First Texas, then Florida, then Puerto Rico: The pet industry rises to the call of disaster survivors.
I woke before the sun rose on Tuesday, Aug. 29, the quiet stirring me from sleep. Hurricane Harvey — with pounding rain, emergency alerts and nonstop TV coverage — had been the soundtrack to our lives for days here in Houston. My brain noticed its absence.
STORY BY PAMELA MITCHELL
Within the hour, a neighbor and I were navigating back streets to get downtown, where the George R. Brown Convention Center was housing the first waves of evacuees. We talked of feeling overwhelmed, with gratitude for not having flooded and with a need to help those who had. Scott and I spent the day in the pet-friendly hall, handing out supplies and visiting with displaced people and their pets.
At some point during the day, I saw for the first time #HoustonStrong and #TexasStrong. These hashtags perfectly fit my beloved home, even more so during such a challenging time. Contributing to our strength have been many in the pet industry. You have helped from near and far, and we thank you for the outpouring of love and support.
Those impacted by Harvey — and more recently, Irma and Maria — will be rebuilding their lives for months and even years to come. If you haven’t already, you can still help, no matter where your business is based.
Diana Farrar, owner of Fifi & Fido’s Pet Boutique in San Antonio, had a Harvey relief operation running within days of the storm’s departure. She points to three key reasons for its success.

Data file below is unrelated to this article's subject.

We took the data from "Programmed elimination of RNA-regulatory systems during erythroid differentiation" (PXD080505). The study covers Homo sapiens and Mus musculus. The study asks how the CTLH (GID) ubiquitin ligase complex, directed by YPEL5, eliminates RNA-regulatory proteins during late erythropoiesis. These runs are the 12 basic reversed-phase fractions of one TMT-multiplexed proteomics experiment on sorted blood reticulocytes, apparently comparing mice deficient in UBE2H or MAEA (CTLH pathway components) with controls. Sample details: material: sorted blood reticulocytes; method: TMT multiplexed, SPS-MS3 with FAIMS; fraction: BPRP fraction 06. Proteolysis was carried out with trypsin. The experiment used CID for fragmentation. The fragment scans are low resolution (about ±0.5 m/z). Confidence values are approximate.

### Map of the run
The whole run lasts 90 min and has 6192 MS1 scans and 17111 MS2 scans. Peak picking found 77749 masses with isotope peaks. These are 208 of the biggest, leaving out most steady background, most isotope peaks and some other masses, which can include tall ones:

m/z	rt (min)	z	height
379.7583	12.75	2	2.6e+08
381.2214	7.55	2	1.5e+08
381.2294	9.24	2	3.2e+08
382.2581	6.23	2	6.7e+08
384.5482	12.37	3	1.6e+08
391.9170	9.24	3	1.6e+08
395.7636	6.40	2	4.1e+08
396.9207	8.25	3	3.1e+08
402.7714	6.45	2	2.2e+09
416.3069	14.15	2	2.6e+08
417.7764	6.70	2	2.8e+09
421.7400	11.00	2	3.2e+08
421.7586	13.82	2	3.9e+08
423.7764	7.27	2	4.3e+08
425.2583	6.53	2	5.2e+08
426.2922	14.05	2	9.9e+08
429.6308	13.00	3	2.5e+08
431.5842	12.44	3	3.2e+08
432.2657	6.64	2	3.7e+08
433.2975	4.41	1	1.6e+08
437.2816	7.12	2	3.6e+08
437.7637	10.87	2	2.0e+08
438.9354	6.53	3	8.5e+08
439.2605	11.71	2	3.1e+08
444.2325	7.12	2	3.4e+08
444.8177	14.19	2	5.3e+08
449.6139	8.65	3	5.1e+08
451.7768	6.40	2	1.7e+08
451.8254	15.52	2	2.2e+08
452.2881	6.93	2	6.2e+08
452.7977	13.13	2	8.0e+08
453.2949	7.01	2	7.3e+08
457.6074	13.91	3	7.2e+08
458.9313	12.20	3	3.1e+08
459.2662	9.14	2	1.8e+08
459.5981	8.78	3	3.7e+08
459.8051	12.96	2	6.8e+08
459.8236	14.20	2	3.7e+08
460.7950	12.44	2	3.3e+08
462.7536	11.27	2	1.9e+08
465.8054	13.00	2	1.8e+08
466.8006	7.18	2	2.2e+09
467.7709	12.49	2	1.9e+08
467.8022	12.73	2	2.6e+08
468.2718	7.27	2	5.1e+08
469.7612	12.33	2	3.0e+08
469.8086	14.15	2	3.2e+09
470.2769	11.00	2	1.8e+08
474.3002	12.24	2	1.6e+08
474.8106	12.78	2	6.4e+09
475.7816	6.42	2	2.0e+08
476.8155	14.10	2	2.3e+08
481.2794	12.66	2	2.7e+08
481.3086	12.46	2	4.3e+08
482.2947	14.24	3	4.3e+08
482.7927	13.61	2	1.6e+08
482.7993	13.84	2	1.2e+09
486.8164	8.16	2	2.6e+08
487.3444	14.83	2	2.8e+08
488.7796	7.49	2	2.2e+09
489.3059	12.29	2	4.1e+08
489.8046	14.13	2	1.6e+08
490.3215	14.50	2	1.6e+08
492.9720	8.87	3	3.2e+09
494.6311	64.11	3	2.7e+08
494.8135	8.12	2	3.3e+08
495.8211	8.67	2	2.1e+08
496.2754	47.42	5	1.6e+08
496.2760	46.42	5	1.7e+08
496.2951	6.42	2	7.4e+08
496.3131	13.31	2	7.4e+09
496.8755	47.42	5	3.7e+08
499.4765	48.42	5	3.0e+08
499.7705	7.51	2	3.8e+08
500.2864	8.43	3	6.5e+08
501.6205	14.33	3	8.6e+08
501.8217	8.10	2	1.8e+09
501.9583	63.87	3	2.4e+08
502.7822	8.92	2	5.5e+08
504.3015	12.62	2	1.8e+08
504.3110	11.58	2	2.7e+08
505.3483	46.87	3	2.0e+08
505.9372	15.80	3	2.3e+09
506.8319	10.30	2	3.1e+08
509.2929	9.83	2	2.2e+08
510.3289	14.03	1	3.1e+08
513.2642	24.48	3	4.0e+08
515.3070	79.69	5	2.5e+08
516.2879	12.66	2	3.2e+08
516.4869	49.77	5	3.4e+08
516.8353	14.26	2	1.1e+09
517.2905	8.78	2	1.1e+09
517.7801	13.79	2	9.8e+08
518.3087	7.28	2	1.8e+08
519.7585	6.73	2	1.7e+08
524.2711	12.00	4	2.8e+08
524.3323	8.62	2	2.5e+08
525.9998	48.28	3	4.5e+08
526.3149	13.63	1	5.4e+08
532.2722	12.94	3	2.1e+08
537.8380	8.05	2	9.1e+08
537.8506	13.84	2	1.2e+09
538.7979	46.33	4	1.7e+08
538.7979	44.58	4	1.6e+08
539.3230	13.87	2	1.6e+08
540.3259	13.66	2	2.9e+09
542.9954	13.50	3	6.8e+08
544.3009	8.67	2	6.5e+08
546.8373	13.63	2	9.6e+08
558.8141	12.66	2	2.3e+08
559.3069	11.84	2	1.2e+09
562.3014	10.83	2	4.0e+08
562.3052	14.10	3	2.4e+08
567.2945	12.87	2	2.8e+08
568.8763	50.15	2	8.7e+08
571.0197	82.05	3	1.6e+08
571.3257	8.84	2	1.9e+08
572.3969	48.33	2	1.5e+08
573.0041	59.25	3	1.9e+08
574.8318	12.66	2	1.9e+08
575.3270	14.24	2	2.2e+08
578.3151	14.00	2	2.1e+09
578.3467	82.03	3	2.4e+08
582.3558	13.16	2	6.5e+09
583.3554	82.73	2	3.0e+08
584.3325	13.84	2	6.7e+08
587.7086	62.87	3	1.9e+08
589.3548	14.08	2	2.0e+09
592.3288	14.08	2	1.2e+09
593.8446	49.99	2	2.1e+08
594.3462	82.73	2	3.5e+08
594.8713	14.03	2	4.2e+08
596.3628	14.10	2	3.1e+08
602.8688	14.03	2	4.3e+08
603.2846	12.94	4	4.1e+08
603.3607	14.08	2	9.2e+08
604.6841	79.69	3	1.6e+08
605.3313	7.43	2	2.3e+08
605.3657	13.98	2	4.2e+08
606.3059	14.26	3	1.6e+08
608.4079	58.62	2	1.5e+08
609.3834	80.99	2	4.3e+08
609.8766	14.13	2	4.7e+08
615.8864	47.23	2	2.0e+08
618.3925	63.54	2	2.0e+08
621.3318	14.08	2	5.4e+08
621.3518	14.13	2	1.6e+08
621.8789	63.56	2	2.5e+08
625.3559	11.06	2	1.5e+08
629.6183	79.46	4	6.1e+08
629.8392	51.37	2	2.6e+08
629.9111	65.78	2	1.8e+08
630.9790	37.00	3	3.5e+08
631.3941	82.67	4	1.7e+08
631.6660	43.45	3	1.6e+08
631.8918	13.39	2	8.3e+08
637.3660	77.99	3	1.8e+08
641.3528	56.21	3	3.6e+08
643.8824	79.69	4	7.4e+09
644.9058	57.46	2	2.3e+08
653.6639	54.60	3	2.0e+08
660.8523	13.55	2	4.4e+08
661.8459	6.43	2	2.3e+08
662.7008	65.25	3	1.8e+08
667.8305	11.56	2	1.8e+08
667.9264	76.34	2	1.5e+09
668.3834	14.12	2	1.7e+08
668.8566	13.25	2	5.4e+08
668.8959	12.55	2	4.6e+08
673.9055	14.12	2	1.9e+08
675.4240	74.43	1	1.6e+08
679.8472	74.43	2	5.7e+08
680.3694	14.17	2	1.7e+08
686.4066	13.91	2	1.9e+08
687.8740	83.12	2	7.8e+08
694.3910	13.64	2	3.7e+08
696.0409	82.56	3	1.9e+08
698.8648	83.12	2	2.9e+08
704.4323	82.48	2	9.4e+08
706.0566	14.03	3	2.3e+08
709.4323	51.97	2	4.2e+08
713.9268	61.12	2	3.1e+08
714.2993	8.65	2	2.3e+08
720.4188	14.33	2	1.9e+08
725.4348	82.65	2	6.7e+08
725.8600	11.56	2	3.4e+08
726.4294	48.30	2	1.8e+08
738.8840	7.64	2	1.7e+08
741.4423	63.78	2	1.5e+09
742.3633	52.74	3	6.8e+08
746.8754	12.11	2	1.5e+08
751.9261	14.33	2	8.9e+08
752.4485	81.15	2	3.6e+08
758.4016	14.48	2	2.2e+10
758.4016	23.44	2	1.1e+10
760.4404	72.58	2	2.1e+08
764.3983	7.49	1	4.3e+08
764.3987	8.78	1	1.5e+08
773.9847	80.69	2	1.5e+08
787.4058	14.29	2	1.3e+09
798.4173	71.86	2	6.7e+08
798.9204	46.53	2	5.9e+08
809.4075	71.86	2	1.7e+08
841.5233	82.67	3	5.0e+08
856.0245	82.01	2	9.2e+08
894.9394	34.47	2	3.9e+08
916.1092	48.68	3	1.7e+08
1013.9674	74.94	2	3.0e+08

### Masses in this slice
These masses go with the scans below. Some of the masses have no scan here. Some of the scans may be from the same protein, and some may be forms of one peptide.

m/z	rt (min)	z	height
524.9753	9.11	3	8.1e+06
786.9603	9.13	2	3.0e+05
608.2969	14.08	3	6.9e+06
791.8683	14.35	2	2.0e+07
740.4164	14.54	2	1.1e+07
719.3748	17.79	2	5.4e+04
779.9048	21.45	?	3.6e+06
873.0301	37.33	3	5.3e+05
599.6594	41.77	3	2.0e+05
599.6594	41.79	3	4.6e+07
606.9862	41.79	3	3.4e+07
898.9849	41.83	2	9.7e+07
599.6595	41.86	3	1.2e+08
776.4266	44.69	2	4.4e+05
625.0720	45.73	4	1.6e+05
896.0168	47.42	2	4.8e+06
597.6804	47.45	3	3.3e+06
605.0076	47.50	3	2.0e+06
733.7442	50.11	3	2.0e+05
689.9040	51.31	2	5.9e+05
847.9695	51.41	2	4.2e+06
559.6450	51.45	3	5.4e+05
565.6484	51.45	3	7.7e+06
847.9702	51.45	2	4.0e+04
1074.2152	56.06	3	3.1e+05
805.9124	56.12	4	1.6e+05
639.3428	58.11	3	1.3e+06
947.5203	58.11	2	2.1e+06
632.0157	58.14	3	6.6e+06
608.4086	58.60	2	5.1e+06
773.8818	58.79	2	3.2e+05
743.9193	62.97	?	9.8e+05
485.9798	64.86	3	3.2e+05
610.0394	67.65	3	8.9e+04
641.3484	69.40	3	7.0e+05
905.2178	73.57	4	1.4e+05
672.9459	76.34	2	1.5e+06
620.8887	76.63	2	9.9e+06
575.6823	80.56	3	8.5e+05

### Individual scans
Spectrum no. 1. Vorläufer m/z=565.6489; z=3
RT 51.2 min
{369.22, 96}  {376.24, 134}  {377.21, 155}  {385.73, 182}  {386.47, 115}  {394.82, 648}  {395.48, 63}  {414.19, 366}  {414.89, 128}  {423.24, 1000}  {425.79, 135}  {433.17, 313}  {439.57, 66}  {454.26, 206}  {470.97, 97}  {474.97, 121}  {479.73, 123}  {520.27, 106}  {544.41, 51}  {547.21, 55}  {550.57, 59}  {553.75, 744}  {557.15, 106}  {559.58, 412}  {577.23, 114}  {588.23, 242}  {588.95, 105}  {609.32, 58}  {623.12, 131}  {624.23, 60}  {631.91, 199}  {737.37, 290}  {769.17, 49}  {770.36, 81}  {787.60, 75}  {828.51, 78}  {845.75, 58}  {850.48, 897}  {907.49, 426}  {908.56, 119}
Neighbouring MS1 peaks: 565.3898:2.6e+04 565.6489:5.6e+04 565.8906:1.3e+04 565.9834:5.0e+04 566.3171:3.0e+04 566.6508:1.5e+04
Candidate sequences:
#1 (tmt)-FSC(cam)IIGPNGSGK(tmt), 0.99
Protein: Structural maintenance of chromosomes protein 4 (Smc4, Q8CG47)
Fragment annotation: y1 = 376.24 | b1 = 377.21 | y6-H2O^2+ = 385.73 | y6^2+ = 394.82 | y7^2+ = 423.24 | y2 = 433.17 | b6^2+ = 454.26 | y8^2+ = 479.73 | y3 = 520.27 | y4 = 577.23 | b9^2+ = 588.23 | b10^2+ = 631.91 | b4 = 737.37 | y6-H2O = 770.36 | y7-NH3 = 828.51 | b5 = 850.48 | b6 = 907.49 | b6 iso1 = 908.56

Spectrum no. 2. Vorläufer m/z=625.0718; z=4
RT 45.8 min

Farrar partnered with Bob Webster, owner of Shades of Green nursery and host of the “KTSA Garden Show,” which airs in 100 surrounding counties.
“I knew with Bob talking about it on the weekends, that we would get a ton of donations,” Farrar says. She chose God’s Dogs, a reputable animal-welfare organization that knows the area, the Coastal Bend about 200 miles to the east, and its needs well. “You have to make sure you’re working with the right people who will do the right thing at the right time.”
Shades of Green served as the donation drop-off and pick-up location, which kept supplies — thousands of pounds — going out in the most efficient manner possible.
Some of the many acts of kindness by pet businesses after the hurricanes:
American Pet Products Association coordinated more than 1,200 manufacturers to solicit donations and supplies, and to assist in hurricane relief.
Canidae Pet Food partnered with SaveARescue, delivering 25,000 units of dog and cat food to Texas shelters.
Champion Petfoods, with distributor Bark To Basics, donated thousands of pounds of Orijen and Acana pet food to Harvey-impacted animals.
Chicken Soup For The Soul Pet Food and American Humane delivered 100,000 pounds of dog and cat food to Texas and Louisiana.
Dog Daycares Supporting Houston’s Pets Youcaring campaign had raised $21,000 as of press time for Lone Star Animal Welfare League.
Katie’s Pet Products gave 10 percent of all sales from Sept. 10-17 to Best Friends Animal Society efforts in Florida.
Kaytee donated pet and wild bird food to shelters in impacted areas.